History painting: a kind of art or a manipulation of the truth?

History painting as a genre term seeks to describe the subject of a work – significant historical events or moments in popular mythology and literature – rather than the stylistic aspects of a work of art. That said, paintings like this tend to have an added injection of grandeur and drama. These qualities deserve to be examined with a critical eye, especially when applied to representations of actual historical events.

At the Académie Royale de France, history painting was considered the highest form of art, replacing portraiture, still life, and landscape. Popular in European and American art throughout the 17th, 18th, and 19th centuries, these paintings offer interesting insight into the motivations of particular artists and their patrons.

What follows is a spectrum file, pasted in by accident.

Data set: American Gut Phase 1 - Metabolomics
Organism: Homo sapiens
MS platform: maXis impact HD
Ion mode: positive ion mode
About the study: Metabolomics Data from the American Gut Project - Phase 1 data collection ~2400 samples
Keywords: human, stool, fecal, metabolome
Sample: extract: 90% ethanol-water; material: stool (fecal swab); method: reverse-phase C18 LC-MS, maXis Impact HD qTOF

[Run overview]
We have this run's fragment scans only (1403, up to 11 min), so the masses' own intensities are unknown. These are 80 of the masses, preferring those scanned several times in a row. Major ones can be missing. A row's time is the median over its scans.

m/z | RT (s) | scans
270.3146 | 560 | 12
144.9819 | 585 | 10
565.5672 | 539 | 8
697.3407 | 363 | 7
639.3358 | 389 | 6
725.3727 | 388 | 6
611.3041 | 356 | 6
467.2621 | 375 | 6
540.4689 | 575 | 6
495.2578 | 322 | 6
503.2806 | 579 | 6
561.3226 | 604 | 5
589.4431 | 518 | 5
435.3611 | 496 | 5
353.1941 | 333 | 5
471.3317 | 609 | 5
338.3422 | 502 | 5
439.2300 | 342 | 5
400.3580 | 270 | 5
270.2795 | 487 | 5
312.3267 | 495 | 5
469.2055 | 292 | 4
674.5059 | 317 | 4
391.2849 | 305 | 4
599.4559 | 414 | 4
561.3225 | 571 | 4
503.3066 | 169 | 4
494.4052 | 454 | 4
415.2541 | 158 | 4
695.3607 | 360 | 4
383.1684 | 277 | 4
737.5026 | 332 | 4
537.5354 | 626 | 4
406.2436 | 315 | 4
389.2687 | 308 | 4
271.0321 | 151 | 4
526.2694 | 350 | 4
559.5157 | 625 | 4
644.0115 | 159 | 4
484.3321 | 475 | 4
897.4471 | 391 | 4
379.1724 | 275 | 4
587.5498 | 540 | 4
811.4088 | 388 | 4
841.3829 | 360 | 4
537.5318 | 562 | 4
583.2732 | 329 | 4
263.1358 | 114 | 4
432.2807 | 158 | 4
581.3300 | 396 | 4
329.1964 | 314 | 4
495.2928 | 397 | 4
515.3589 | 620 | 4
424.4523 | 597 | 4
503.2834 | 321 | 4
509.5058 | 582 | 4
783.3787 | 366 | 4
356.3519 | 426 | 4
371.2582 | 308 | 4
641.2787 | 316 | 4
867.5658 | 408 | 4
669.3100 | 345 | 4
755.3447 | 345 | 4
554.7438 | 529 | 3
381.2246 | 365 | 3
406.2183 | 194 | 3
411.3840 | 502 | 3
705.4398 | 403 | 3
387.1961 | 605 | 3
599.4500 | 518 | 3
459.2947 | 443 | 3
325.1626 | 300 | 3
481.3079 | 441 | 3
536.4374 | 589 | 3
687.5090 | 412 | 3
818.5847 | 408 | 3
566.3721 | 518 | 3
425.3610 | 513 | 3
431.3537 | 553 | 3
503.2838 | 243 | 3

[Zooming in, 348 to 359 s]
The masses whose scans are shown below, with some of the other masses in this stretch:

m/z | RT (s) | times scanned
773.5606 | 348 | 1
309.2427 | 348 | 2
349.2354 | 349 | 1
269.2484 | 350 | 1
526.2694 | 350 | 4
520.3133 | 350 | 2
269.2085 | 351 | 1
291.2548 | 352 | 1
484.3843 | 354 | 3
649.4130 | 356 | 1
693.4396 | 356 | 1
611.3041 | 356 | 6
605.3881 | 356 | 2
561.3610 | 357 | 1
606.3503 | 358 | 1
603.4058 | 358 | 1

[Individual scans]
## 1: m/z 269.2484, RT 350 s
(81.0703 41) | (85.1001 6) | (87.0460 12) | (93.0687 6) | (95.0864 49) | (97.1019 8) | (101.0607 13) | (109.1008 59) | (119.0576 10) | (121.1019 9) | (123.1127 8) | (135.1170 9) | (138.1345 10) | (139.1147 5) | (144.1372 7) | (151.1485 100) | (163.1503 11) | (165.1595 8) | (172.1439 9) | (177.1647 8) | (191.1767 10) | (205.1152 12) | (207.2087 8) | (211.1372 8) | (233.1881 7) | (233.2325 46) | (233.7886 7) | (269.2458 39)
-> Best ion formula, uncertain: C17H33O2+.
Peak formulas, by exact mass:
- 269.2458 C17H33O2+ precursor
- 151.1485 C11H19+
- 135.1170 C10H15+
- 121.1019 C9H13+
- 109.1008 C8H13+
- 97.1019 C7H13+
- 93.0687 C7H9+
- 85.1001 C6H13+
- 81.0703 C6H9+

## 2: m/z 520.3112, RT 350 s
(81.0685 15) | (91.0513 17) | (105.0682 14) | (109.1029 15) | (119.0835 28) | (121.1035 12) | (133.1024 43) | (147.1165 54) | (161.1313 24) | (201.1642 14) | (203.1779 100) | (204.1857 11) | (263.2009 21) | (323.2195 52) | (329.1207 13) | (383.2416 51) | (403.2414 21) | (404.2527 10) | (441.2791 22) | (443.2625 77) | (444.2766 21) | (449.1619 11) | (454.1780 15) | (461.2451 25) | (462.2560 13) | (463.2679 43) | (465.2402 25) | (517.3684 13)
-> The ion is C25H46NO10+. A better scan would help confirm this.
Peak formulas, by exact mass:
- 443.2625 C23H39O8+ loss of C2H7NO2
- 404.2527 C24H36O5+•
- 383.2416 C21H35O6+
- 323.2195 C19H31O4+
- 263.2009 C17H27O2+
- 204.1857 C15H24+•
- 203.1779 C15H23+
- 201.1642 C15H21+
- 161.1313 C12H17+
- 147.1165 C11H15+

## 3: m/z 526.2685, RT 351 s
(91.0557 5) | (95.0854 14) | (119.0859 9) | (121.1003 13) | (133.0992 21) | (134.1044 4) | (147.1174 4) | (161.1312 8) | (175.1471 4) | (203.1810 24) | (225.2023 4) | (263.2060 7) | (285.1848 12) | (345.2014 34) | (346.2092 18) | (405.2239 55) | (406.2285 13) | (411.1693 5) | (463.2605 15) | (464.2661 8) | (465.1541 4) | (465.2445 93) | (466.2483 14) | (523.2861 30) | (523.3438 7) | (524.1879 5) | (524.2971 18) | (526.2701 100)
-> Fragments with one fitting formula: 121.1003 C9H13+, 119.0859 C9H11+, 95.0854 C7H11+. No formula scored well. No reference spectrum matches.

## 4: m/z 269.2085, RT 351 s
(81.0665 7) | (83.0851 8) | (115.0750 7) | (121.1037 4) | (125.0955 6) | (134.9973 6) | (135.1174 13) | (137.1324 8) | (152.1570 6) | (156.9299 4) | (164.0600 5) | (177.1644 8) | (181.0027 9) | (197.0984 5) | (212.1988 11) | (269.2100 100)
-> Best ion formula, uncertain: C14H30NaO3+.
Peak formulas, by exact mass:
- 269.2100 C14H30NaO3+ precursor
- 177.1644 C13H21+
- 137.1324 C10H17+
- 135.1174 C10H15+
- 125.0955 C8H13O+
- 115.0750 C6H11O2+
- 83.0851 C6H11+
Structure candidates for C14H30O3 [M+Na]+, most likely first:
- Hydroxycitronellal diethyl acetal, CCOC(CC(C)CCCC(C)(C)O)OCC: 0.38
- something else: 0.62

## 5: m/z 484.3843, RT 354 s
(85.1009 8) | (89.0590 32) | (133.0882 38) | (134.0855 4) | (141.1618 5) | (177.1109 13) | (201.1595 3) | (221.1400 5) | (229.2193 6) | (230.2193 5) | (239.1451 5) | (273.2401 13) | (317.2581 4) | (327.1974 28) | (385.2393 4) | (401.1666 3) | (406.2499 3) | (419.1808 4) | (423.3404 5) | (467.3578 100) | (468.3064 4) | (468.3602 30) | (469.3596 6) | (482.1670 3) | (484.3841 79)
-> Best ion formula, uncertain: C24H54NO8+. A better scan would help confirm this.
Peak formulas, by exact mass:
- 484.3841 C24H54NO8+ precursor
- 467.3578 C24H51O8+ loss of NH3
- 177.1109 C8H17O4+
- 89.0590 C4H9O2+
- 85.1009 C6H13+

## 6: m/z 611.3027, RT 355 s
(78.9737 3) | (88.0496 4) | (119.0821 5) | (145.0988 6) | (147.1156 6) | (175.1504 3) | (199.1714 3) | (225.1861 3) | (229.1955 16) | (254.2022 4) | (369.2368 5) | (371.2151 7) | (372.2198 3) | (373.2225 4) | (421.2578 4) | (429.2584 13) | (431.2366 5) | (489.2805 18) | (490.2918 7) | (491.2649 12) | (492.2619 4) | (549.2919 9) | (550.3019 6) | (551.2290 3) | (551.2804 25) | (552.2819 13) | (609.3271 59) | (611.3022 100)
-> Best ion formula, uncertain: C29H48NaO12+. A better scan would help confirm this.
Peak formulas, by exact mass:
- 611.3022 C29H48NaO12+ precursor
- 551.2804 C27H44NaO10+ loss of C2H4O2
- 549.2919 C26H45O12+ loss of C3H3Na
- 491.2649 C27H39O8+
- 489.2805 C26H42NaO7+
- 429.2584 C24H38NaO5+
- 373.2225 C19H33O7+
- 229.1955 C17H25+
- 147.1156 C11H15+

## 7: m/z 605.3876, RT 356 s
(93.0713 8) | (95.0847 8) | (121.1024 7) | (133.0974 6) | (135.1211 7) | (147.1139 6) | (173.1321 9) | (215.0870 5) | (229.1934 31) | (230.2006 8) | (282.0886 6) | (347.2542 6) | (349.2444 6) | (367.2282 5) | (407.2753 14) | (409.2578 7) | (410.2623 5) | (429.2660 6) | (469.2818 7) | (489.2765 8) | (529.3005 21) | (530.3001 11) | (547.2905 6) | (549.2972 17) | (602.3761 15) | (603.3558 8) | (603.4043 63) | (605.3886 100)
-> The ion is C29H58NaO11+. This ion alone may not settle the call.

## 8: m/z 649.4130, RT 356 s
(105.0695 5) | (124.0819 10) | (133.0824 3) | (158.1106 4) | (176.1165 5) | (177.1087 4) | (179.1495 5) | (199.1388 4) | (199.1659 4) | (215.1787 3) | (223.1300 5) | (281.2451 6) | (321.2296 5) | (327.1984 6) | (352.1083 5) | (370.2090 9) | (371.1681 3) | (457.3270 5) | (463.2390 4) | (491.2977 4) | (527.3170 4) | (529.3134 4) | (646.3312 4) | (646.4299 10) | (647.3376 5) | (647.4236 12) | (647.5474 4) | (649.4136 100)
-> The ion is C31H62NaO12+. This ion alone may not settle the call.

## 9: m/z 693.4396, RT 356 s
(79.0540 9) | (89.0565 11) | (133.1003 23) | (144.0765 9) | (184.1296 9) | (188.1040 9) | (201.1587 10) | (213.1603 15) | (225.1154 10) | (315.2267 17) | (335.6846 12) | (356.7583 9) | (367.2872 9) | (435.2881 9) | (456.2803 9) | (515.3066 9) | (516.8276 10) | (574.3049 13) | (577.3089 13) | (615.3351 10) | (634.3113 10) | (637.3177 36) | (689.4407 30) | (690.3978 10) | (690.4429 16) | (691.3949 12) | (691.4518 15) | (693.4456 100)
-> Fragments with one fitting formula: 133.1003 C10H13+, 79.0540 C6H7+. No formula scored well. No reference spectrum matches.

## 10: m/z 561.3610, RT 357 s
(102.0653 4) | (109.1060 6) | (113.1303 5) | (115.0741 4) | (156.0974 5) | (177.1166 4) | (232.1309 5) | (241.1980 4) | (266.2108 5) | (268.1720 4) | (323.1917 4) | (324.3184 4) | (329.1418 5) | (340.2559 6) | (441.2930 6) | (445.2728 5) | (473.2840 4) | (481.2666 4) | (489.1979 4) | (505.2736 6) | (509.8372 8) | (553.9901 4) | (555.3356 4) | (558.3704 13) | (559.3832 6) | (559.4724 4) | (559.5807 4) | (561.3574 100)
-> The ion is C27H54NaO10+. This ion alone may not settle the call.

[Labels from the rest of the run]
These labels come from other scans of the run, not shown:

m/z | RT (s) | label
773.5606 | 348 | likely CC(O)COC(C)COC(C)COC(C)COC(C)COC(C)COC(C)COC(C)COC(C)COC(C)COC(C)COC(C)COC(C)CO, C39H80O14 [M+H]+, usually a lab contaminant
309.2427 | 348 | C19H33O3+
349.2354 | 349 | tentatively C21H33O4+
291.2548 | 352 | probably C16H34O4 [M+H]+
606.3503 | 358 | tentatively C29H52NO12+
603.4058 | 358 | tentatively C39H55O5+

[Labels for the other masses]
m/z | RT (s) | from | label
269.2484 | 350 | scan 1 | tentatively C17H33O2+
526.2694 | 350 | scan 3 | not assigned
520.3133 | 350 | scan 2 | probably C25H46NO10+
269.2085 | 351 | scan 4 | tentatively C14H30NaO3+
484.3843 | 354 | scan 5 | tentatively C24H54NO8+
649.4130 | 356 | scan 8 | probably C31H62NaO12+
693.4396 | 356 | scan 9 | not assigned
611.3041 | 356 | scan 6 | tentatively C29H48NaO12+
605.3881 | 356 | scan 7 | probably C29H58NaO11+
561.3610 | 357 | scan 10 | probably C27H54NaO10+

The grandeur and subject matter of history paintings could, in part, be a natural progression of a contemporary fascination with the ancient Greeks and the Roman Empire. This was certainly the case with the history paintings of Sir Joshua Reynolds, the first president of the Royal Academy in London. Reynolds, regardless of the period from which the contents of his paintings originate, endlessly rendered his figures in classical costume and surrounded them with ancient architecture.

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